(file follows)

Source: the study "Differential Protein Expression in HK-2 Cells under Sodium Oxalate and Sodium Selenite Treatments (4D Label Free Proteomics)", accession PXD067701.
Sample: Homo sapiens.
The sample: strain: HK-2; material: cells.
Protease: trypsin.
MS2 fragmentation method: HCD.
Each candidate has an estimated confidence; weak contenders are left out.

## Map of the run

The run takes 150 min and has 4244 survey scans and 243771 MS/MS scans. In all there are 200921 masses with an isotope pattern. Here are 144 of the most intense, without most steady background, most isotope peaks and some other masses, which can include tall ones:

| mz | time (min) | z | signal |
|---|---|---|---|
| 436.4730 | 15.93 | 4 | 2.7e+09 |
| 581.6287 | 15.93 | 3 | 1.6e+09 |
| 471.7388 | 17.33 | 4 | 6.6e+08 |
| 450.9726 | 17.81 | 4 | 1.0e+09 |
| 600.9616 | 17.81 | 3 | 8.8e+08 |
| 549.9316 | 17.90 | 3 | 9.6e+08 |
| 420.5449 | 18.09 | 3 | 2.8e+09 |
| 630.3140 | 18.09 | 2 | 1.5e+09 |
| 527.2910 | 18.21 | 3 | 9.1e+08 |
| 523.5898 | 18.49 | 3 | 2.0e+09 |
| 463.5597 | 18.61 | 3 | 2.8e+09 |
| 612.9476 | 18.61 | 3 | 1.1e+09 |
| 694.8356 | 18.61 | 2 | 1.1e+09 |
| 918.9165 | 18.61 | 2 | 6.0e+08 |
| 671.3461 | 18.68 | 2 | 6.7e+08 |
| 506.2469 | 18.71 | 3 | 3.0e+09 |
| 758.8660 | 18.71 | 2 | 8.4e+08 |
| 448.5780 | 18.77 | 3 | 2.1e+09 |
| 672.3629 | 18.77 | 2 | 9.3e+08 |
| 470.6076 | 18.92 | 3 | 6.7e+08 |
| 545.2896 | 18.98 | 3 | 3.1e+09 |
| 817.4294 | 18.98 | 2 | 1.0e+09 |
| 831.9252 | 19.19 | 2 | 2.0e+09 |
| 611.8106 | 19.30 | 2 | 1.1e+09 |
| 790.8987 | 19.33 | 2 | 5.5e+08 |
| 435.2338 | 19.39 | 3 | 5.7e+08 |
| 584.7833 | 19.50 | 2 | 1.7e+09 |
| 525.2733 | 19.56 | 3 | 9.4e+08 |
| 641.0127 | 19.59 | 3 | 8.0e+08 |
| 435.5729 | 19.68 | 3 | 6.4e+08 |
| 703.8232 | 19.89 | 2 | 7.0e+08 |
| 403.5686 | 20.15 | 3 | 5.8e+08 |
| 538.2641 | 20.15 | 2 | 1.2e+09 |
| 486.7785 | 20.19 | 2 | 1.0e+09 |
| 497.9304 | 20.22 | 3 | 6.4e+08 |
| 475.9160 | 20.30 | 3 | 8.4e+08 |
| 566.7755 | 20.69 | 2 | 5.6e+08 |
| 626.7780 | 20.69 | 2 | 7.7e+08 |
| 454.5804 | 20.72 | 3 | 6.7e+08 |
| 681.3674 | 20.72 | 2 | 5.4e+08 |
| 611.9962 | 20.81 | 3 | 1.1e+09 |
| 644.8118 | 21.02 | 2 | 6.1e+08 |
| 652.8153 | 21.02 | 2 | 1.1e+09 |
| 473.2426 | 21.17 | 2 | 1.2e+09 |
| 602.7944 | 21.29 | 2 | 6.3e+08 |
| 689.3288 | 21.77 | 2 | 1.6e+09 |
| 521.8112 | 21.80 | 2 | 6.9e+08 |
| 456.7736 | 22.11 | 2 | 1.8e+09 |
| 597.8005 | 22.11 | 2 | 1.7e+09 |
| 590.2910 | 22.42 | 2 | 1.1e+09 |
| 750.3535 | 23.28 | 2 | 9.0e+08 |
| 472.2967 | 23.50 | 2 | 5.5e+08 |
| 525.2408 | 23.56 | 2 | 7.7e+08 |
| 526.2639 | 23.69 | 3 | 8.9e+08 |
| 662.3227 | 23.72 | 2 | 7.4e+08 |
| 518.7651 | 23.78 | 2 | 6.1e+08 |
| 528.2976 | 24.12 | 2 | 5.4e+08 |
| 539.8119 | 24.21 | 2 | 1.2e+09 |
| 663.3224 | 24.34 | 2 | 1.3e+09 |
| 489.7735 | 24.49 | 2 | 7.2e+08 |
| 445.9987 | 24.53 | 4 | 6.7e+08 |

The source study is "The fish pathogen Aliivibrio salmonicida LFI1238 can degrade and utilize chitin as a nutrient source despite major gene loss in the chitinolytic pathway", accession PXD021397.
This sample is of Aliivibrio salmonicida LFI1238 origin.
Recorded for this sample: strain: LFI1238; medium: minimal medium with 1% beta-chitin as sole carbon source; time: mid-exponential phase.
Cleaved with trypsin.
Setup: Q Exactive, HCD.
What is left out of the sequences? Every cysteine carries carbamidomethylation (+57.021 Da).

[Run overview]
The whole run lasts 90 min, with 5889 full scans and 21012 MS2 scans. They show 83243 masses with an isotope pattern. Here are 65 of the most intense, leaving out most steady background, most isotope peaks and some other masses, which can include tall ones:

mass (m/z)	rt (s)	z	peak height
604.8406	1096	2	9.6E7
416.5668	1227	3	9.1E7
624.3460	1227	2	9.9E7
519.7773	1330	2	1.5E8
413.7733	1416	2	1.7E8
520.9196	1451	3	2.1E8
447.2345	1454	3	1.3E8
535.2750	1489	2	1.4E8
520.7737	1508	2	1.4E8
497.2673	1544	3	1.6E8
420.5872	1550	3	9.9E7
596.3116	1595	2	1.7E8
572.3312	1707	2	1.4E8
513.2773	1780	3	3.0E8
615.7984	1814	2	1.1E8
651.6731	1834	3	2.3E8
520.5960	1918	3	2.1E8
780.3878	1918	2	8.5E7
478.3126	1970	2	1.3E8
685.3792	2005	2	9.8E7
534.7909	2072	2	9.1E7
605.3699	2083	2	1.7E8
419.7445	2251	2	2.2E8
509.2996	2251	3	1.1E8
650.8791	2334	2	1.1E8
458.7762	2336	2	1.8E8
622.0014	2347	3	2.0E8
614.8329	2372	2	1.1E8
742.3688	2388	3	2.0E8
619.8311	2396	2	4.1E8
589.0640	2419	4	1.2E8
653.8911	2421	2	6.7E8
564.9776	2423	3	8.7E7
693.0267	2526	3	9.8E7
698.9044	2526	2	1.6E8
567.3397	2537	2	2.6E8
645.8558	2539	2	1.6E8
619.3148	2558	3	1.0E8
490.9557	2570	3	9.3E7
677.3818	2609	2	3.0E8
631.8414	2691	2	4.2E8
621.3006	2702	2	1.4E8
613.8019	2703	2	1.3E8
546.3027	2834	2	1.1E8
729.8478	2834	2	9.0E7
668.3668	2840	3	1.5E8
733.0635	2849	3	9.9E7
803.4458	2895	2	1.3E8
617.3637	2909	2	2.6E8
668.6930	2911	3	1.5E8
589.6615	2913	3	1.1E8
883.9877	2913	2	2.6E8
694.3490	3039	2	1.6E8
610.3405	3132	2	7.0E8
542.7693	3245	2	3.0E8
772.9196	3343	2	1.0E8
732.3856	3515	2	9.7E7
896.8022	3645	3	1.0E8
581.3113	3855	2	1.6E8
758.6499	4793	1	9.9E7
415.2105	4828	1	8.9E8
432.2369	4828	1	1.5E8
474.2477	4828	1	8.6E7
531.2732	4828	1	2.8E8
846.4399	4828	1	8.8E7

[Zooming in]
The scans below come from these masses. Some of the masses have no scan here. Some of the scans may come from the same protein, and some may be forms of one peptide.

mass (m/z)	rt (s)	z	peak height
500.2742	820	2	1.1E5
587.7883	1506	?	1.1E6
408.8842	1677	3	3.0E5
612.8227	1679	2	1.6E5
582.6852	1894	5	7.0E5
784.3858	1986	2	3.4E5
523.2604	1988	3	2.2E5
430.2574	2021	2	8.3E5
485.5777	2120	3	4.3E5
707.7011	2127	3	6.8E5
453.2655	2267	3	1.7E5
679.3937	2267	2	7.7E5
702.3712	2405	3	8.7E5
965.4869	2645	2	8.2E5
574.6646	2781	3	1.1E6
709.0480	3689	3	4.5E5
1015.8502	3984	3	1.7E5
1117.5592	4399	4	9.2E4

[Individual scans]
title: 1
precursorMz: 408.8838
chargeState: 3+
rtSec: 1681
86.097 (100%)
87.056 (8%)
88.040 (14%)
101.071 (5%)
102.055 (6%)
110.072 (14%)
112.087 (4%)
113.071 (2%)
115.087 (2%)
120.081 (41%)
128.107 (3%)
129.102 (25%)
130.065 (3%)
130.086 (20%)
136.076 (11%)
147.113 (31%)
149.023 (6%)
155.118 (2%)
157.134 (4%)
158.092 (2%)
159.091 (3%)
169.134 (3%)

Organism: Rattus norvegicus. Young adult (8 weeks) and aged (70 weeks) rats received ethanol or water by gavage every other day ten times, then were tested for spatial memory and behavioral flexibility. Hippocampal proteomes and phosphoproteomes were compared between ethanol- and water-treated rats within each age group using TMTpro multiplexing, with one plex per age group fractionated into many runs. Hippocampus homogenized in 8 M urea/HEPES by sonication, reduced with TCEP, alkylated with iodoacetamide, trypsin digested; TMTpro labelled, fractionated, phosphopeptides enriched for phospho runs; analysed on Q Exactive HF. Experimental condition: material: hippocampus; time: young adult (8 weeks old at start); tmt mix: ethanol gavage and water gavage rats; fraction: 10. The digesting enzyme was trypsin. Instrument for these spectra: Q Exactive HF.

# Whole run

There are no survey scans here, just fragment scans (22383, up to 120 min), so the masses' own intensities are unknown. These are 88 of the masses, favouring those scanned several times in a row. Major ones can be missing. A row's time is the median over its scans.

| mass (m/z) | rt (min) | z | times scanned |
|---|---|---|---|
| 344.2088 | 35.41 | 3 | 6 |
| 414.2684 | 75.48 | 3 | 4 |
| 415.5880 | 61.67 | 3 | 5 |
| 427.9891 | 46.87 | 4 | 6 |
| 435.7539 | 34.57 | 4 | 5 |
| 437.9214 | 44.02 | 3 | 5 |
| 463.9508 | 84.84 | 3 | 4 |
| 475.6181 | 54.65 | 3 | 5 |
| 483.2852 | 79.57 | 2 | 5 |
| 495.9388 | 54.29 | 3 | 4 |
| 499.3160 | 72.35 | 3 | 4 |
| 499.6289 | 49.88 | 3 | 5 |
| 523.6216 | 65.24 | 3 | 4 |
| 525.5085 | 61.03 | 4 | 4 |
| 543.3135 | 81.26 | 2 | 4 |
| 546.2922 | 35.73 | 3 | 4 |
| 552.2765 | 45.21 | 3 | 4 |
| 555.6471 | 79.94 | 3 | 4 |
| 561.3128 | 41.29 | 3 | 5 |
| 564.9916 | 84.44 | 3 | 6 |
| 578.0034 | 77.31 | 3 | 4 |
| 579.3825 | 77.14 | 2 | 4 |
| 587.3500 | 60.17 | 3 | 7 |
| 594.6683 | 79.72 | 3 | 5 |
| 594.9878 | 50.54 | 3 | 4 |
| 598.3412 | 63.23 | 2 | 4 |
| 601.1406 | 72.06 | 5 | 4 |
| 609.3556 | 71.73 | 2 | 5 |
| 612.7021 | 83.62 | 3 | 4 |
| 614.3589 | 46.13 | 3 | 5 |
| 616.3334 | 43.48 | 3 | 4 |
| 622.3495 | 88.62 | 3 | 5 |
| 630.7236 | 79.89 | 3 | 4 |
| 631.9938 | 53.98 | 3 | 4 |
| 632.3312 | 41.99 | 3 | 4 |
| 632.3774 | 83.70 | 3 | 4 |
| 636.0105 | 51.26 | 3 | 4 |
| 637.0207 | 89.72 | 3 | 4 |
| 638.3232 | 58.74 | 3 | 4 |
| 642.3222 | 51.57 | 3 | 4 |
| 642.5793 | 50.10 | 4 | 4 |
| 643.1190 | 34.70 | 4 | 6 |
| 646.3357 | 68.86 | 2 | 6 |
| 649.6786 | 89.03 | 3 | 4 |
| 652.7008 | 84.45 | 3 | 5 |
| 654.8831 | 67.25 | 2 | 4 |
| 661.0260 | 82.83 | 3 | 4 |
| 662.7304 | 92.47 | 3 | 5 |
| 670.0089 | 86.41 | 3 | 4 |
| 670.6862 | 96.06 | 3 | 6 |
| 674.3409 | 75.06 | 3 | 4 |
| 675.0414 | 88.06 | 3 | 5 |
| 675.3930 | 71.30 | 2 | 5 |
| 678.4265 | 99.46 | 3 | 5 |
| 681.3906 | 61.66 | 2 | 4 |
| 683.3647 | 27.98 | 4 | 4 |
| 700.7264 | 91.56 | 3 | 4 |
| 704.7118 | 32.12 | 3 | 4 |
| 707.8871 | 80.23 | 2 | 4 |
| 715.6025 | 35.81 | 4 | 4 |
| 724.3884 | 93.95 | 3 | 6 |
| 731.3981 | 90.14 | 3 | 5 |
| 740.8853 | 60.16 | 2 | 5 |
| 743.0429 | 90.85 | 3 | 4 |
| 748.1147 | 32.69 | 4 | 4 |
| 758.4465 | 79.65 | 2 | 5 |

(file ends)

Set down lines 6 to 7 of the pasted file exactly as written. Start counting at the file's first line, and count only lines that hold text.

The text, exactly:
Each candidate has an estimated confidence; weak contenders are left out.

## Map of the run